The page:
Medical devices also often run on boards with more than three layers because of the reliability, small size and lightweight design they require. Multi-layer printed circuit boards appear in X-ray machines, heart monitors, CAT scan equipment and many other applications.
The automotive and aerospace industries are also increasingly using electronic components that need to be both durable and lightweight, making this type of PCB a perfect fit. These components must be able to withstand wear, heat and otherwise harsh conditions. Onboard computers, GPS systems, engine sensors, headlight switches and more components utilize these boards.
PCBs with high numbers of layers are also standard in the industrial industry. More and more industrial machines have computerized components and often come equipped with sensors, controls and other parts that require PCBs. This equipment needs advanced functionality, reliability and durability due to the harsh conditions of many industrial facilities.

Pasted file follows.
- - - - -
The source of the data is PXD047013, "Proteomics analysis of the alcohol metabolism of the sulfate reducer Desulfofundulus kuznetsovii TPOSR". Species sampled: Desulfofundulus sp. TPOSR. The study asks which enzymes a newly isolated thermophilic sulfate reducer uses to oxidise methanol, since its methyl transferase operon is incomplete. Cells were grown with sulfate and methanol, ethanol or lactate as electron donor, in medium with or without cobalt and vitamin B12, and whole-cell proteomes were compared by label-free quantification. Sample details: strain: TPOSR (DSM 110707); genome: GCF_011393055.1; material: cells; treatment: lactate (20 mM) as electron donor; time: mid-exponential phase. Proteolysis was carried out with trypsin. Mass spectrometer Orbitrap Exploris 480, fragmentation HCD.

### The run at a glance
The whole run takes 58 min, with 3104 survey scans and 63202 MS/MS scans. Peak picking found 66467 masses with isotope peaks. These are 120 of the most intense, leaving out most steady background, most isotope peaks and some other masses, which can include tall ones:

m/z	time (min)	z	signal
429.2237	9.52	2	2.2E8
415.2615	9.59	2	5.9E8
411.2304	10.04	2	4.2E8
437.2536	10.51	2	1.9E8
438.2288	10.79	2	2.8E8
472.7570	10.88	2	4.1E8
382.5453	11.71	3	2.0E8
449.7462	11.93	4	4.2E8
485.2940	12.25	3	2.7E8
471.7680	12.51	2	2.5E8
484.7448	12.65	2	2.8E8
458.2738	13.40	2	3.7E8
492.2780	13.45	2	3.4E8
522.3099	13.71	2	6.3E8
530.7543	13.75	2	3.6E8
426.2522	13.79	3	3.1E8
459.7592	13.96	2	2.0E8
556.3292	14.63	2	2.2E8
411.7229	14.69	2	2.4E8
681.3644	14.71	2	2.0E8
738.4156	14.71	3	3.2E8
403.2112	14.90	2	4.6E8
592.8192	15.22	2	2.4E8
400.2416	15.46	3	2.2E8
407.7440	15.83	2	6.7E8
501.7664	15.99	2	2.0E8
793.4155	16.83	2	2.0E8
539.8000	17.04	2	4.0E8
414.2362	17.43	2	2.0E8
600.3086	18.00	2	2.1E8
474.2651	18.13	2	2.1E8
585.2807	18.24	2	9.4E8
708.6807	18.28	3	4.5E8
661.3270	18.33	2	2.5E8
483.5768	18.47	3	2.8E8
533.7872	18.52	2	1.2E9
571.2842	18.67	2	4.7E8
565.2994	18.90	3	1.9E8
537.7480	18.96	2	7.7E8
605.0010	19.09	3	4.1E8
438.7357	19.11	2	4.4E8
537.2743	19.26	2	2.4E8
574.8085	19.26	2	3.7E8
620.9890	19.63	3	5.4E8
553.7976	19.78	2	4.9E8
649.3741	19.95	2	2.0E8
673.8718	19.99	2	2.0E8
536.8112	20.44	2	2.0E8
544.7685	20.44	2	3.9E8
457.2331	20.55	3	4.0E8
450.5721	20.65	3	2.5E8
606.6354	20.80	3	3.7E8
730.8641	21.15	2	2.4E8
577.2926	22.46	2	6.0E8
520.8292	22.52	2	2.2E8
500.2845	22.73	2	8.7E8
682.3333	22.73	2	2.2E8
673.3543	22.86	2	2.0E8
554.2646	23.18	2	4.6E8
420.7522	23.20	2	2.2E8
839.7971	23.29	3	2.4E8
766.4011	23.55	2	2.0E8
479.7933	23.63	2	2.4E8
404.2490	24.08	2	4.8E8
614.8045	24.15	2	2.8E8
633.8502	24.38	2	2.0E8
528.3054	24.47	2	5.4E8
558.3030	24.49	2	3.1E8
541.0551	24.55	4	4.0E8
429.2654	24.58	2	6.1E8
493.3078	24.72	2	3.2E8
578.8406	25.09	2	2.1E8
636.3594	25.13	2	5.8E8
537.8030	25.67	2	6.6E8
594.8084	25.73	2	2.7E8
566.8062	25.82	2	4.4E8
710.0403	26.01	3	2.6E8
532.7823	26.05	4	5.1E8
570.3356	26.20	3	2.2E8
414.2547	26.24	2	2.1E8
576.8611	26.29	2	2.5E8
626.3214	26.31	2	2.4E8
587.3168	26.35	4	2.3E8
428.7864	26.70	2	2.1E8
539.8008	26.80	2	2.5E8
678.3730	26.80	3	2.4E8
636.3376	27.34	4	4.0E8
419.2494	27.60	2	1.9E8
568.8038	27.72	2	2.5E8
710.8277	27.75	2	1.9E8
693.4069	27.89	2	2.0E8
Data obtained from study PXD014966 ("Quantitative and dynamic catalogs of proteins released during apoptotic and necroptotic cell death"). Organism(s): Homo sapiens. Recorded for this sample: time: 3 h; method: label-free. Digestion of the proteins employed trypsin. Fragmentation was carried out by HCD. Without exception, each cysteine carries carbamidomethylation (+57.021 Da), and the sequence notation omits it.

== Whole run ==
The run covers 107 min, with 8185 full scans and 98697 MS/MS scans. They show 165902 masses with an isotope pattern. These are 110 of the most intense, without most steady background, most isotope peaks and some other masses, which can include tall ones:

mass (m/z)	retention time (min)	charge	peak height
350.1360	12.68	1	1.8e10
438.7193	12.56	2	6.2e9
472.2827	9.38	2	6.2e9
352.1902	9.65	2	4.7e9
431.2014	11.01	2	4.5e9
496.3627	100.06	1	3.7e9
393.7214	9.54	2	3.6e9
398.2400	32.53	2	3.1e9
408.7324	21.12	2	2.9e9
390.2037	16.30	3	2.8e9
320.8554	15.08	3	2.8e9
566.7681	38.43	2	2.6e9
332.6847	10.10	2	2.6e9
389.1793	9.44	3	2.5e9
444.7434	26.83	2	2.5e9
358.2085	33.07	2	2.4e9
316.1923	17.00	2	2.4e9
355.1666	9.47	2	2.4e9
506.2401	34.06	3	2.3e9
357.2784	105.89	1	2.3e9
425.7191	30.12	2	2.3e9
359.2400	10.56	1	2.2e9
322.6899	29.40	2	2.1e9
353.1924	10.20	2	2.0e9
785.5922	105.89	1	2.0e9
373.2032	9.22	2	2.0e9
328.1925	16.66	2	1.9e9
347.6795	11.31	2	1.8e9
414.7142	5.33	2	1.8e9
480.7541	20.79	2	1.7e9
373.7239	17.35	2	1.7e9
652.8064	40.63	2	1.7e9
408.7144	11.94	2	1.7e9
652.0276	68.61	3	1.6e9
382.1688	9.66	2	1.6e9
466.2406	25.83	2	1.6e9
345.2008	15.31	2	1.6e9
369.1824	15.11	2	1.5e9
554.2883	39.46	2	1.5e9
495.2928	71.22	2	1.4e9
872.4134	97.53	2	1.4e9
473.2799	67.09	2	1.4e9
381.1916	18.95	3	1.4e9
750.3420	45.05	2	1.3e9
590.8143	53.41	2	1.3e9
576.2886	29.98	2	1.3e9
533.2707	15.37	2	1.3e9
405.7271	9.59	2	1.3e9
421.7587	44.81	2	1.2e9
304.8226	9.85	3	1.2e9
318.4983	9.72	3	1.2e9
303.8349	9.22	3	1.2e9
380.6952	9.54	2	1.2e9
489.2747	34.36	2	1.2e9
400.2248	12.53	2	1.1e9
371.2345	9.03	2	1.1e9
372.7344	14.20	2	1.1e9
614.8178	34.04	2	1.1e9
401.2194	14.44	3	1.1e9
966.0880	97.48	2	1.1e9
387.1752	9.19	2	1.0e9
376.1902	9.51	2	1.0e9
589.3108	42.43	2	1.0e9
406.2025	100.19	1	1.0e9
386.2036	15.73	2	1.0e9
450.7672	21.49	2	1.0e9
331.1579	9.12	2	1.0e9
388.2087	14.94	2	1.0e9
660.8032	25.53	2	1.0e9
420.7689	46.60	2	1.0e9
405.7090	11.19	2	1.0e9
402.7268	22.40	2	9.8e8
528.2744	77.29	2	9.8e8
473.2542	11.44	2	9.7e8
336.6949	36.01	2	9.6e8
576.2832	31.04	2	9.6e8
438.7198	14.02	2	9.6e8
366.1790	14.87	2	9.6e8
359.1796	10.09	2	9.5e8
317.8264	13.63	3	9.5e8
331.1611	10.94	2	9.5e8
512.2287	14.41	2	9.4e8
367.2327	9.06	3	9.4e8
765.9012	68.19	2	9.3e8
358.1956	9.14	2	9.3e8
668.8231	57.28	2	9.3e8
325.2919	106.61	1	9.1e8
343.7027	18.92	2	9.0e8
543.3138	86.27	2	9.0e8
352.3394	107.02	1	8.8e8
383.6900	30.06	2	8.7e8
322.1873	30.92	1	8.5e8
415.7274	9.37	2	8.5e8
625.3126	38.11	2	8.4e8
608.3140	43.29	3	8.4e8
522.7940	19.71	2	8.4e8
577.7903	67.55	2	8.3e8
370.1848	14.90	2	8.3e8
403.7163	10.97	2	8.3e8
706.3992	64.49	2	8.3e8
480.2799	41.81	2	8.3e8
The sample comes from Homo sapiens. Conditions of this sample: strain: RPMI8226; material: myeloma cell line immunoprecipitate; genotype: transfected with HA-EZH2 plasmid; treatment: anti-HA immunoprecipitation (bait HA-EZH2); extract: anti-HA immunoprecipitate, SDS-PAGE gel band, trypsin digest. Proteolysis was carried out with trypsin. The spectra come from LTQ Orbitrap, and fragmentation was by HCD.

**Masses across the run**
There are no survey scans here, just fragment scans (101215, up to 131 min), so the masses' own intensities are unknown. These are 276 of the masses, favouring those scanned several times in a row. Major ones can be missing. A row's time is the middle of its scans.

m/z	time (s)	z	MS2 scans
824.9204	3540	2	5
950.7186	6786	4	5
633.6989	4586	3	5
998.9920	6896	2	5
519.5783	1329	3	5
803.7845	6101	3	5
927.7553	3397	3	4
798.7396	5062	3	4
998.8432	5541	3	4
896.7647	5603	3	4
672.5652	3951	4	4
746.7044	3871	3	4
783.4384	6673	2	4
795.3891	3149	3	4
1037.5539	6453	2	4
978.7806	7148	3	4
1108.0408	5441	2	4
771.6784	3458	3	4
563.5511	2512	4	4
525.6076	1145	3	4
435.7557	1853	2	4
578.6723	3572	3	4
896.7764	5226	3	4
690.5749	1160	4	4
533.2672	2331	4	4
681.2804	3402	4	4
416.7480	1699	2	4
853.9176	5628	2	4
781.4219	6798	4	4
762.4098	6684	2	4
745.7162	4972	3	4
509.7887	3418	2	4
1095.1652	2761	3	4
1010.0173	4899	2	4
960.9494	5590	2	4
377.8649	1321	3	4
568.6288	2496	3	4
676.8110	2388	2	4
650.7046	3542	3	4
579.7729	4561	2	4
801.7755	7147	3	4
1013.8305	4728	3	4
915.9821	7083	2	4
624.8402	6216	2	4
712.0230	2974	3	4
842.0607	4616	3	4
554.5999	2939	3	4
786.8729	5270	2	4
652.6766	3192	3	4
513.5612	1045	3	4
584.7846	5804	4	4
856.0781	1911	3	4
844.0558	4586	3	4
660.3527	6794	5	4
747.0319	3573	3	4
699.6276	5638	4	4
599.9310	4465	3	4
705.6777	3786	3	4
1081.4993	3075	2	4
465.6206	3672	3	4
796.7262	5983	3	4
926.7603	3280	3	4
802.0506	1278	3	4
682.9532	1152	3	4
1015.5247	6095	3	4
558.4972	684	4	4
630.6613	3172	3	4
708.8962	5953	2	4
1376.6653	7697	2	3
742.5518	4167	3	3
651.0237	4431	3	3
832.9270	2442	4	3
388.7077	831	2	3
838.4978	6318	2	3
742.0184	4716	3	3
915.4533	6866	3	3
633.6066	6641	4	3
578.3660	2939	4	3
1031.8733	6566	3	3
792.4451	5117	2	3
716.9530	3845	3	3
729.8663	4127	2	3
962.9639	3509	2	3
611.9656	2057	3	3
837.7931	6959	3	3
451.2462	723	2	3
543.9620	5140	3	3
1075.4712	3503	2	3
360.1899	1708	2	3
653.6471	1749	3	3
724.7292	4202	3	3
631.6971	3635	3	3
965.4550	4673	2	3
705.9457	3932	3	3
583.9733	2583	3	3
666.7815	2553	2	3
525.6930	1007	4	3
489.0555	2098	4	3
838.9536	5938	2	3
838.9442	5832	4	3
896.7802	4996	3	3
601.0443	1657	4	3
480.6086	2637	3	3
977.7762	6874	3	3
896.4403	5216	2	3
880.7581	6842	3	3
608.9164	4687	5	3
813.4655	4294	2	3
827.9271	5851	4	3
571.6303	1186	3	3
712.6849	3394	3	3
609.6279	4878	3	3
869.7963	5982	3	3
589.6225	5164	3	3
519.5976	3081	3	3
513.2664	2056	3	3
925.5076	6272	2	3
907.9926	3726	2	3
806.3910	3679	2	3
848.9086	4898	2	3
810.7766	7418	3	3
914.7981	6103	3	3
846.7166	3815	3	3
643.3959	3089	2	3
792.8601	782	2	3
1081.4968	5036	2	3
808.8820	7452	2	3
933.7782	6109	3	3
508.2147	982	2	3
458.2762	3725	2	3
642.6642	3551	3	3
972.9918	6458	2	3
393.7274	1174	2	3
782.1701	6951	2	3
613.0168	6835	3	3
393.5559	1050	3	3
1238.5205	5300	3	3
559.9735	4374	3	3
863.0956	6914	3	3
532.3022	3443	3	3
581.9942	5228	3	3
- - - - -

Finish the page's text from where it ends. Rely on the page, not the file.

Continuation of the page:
For similar reasons, multi-layer PCBs play a role in many military applications, weather analysis equipment, alarm systems, atomic accelerators and a multitude of other electronic equipment types.
Deciding Whether You Need Single-Layer or Multi-Layer PCBs
To determine whether you need single-layer or multi-layer printed circuit boards, you need to consider the needs of your project and which type best meets them. Ask yourself these five questions:
1. What level of functionality do I need? If it's more complicated, you may need multiple layers.
2. What is the maximum size the board can be? Multi-layer boards can fit more functionality into a smaller space.
3. Is durability a priority? If so, go with multi-layer.
4. What is my budget? For more modest budgets, single-layer boards work best.
5. How quickly do I need the PCBs? Single-layer printed circuit boards have a shorter lead time compared to multi-layer printed circuit boards.